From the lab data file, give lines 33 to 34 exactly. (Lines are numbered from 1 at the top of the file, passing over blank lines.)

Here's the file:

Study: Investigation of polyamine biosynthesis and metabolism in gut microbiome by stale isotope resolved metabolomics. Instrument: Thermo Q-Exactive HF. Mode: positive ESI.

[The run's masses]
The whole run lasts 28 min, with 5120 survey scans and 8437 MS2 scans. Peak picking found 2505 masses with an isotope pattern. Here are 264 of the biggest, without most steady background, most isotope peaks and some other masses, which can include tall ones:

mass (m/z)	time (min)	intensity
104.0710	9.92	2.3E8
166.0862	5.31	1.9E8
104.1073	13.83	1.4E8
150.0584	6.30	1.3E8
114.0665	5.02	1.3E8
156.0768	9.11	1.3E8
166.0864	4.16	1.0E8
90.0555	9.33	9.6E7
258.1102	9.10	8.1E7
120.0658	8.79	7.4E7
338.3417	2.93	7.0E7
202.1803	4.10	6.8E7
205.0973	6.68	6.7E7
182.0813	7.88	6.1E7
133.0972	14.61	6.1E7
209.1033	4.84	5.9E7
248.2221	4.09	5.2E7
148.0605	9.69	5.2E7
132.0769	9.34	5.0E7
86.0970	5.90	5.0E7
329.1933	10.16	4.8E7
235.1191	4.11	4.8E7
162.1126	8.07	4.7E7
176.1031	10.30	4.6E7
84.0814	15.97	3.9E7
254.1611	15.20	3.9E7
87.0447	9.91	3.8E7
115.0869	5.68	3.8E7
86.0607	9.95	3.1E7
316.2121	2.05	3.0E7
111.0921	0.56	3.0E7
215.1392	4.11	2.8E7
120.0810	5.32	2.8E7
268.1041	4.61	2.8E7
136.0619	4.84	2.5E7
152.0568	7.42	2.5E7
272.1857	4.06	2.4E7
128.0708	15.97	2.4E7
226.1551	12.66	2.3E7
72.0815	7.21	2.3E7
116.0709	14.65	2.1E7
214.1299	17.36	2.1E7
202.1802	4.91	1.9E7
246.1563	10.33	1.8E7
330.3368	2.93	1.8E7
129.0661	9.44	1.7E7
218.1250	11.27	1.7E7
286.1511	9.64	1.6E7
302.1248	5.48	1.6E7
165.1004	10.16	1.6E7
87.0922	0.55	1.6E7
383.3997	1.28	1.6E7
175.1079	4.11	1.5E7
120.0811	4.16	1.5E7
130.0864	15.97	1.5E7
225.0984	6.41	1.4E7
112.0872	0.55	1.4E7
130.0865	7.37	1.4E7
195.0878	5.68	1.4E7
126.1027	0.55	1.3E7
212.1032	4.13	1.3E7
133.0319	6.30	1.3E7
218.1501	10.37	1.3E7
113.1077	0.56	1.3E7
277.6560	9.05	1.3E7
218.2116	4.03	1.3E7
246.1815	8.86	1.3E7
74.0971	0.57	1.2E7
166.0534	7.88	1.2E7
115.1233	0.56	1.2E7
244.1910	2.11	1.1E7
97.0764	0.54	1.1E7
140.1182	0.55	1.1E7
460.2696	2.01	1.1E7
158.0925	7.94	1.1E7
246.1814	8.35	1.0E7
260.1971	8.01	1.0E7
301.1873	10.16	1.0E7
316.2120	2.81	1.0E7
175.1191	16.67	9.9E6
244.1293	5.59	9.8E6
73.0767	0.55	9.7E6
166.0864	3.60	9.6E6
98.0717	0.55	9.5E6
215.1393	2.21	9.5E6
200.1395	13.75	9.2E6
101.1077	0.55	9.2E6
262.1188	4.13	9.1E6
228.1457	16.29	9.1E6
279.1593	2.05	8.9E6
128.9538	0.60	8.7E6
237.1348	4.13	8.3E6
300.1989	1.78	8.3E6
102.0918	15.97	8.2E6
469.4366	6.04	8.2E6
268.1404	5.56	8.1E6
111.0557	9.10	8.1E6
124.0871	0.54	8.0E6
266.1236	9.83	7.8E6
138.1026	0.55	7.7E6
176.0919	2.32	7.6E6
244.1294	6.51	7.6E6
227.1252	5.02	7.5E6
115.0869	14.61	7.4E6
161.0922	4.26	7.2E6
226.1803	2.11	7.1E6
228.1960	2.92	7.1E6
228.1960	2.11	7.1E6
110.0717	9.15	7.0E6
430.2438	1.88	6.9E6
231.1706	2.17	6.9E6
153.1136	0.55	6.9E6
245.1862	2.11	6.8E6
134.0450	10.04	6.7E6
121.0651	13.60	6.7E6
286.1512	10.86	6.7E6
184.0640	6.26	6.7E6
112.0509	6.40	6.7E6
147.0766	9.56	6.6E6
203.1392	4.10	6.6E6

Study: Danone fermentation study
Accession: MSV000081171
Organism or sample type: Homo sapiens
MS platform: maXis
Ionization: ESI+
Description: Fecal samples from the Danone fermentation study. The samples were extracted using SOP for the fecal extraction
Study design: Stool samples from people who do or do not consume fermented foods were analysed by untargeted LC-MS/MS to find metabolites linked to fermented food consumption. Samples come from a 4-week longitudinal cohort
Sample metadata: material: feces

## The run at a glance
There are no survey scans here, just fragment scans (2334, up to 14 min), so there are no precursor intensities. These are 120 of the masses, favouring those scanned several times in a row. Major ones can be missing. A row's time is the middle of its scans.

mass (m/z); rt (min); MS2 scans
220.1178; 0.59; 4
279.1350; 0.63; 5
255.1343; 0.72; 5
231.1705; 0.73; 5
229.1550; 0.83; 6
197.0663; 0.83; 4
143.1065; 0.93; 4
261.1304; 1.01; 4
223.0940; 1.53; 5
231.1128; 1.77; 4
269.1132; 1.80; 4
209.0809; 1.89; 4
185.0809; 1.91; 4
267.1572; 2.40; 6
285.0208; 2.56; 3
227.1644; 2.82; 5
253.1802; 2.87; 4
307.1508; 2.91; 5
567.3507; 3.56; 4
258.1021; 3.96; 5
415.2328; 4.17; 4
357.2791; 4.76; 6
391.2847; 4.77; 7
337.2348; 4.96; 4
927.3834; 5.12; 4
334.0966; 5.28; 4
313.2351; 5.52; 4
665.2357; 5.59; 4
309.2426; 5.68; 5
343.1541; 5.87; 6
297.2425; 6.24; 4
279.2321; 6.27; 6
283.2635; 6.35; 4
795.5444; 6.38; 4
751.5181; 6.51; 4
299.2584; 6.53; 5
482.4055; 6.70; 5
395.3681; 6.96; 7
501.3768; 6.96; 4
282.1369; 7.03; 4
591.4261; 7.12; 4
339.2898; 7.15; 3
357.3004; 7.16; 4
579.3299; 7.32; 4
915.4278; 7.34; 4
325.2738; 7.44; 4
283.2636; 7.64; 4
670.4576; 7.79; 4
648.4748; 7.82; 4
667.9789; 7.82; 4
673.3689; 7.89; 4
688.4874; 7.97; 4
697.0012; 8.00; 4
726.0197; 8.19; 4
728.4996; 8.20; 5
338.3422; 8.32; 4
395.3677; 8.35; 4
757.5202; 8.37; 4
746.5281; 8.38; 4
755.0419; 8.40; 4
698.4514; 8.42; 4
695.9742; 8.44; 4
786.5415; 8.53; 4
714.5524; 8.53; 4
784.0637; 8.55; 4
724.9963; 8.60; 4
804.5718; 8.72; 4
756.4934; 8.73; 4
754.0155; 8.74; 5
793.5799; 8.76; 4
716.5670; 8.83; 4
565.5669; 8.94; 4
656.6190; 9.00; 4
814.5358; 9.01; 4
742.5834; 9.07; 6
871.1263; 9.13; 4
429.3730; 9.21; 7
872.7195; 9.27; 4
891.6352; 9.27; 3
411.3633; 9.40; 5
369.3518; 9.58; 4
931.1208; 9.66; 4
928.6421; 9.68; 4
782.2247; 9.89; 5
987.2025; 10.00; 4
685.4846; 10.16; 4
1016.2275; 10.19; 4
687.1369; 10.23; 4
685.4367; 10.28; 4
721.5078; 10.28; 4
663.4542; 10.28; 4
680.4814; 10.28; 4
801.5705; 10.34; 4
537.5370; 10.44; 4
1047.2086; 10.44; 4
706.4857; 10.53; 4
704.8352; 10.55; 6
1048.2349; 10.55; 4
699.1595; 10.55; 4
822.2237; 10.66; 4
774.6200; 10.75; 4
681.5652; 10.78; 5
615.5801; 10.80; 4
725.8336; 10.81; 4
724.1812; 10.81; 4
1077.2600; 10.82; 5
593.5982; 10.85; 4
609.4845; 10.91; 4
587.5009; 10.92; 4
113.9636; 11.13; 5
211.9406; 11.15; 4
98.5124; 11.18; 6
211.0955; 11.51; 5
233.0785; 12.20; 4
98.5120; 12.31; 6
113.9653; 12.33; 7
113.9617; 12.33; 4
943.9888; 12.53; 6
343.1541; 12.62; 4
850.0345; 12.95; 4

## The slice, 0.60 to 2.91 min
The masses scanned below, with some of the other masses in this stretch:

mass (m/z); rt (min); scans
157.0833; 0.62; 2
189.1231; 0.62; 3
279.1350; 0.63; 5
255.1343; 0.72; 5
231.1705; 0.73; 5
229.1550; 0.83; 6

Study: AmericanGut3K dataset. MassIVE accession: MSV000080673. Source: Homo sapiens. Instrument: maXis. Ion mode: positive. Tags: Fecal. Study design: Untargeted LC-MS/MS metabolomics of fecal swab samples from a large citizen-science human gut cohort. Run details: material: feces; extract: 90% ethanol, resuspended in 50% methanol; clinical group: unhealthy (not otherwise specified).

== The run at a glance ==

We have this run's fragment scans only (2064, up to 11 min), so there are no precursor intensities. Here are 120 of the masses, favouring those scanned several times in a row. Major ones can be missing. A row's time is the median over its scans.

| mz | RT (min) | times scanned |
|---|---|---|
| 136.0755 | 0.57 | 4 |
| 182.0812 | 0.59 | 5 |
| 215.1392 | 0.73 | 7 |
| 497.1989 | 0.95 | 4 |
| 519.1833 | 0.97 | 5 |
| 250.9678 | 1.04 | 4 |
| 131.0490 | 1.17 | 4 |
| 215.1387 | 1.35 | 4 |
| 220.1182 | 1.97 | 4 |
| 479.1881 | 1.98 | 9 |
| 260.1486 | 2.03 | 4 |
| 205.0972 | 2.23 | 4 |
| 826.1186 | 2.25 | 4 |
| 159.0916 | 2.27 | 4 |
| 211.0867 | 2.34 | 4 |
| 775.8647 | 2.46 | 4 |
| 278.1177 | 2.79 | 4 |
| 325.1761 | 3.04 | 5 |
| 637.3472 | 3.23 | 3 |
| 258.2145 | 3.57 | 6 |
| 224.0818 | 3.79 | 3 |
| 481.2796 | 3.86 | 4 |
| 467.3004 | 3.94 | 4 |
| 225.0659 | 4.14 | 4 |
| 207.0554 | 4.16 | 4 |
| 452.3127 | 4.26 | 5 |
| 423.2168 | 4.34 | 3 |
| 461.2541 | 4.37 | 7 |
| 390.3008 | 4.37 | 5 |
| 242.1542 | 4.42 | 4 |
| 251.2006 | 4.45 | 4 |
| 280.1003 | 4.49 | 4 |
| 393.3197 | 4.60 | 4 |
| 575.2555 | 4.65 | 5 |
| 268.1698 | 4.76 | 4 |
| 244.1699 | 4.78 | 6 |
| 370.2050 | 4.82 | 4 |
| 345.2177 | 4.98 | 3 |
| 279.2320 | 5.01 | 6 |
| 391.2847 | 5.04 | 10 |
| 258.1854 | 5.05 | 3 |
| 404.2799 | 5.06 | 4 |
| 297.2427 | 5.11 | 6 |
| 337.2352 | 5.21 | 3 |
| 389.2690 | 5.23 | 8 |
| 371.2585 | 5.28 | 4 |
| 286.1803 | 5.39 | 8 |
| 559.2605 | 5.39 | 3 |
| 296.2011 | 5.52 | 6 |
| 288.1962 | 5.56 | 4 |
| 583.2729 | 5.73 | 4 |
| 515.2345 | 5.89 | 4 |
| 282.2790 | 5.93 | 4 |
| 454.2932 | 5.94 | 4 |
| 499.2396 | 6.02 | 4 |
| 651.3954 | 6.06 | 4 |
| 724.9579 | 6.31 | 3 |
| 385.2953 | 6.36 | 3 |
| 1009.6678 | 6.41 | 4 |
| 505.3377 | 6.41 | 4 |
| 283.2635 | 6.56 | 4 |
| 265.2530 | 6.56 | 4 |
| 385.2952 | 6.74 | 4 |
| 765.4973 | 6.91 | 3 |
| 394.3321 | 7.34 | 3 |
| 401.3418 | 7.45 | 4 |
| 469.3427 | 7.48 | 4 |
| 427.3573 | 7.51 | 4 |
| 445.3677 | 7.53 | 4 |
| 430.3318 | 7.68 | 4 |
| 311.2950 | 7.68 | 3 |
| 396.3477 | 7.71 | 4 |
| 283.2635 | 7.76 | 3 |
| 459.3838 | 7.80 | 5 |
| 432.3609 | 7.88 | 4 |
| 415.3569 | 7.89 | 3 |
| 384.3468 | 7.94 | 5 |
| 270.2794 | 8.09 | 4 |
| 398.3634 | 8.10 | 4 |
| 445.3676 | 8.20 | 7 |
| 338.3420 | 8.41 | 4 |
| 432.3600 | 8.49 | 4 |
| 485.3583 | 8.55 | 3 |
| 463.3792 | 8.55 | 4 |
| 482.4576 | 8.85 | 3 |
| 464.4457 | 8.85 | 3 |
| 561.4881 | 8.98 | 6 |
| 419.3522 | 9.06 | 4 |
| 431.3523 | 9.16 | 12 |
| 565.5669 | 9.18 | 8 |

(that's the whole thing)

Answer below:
86.0607	9.95	3.1E7
316.2121	2.05	3.0E7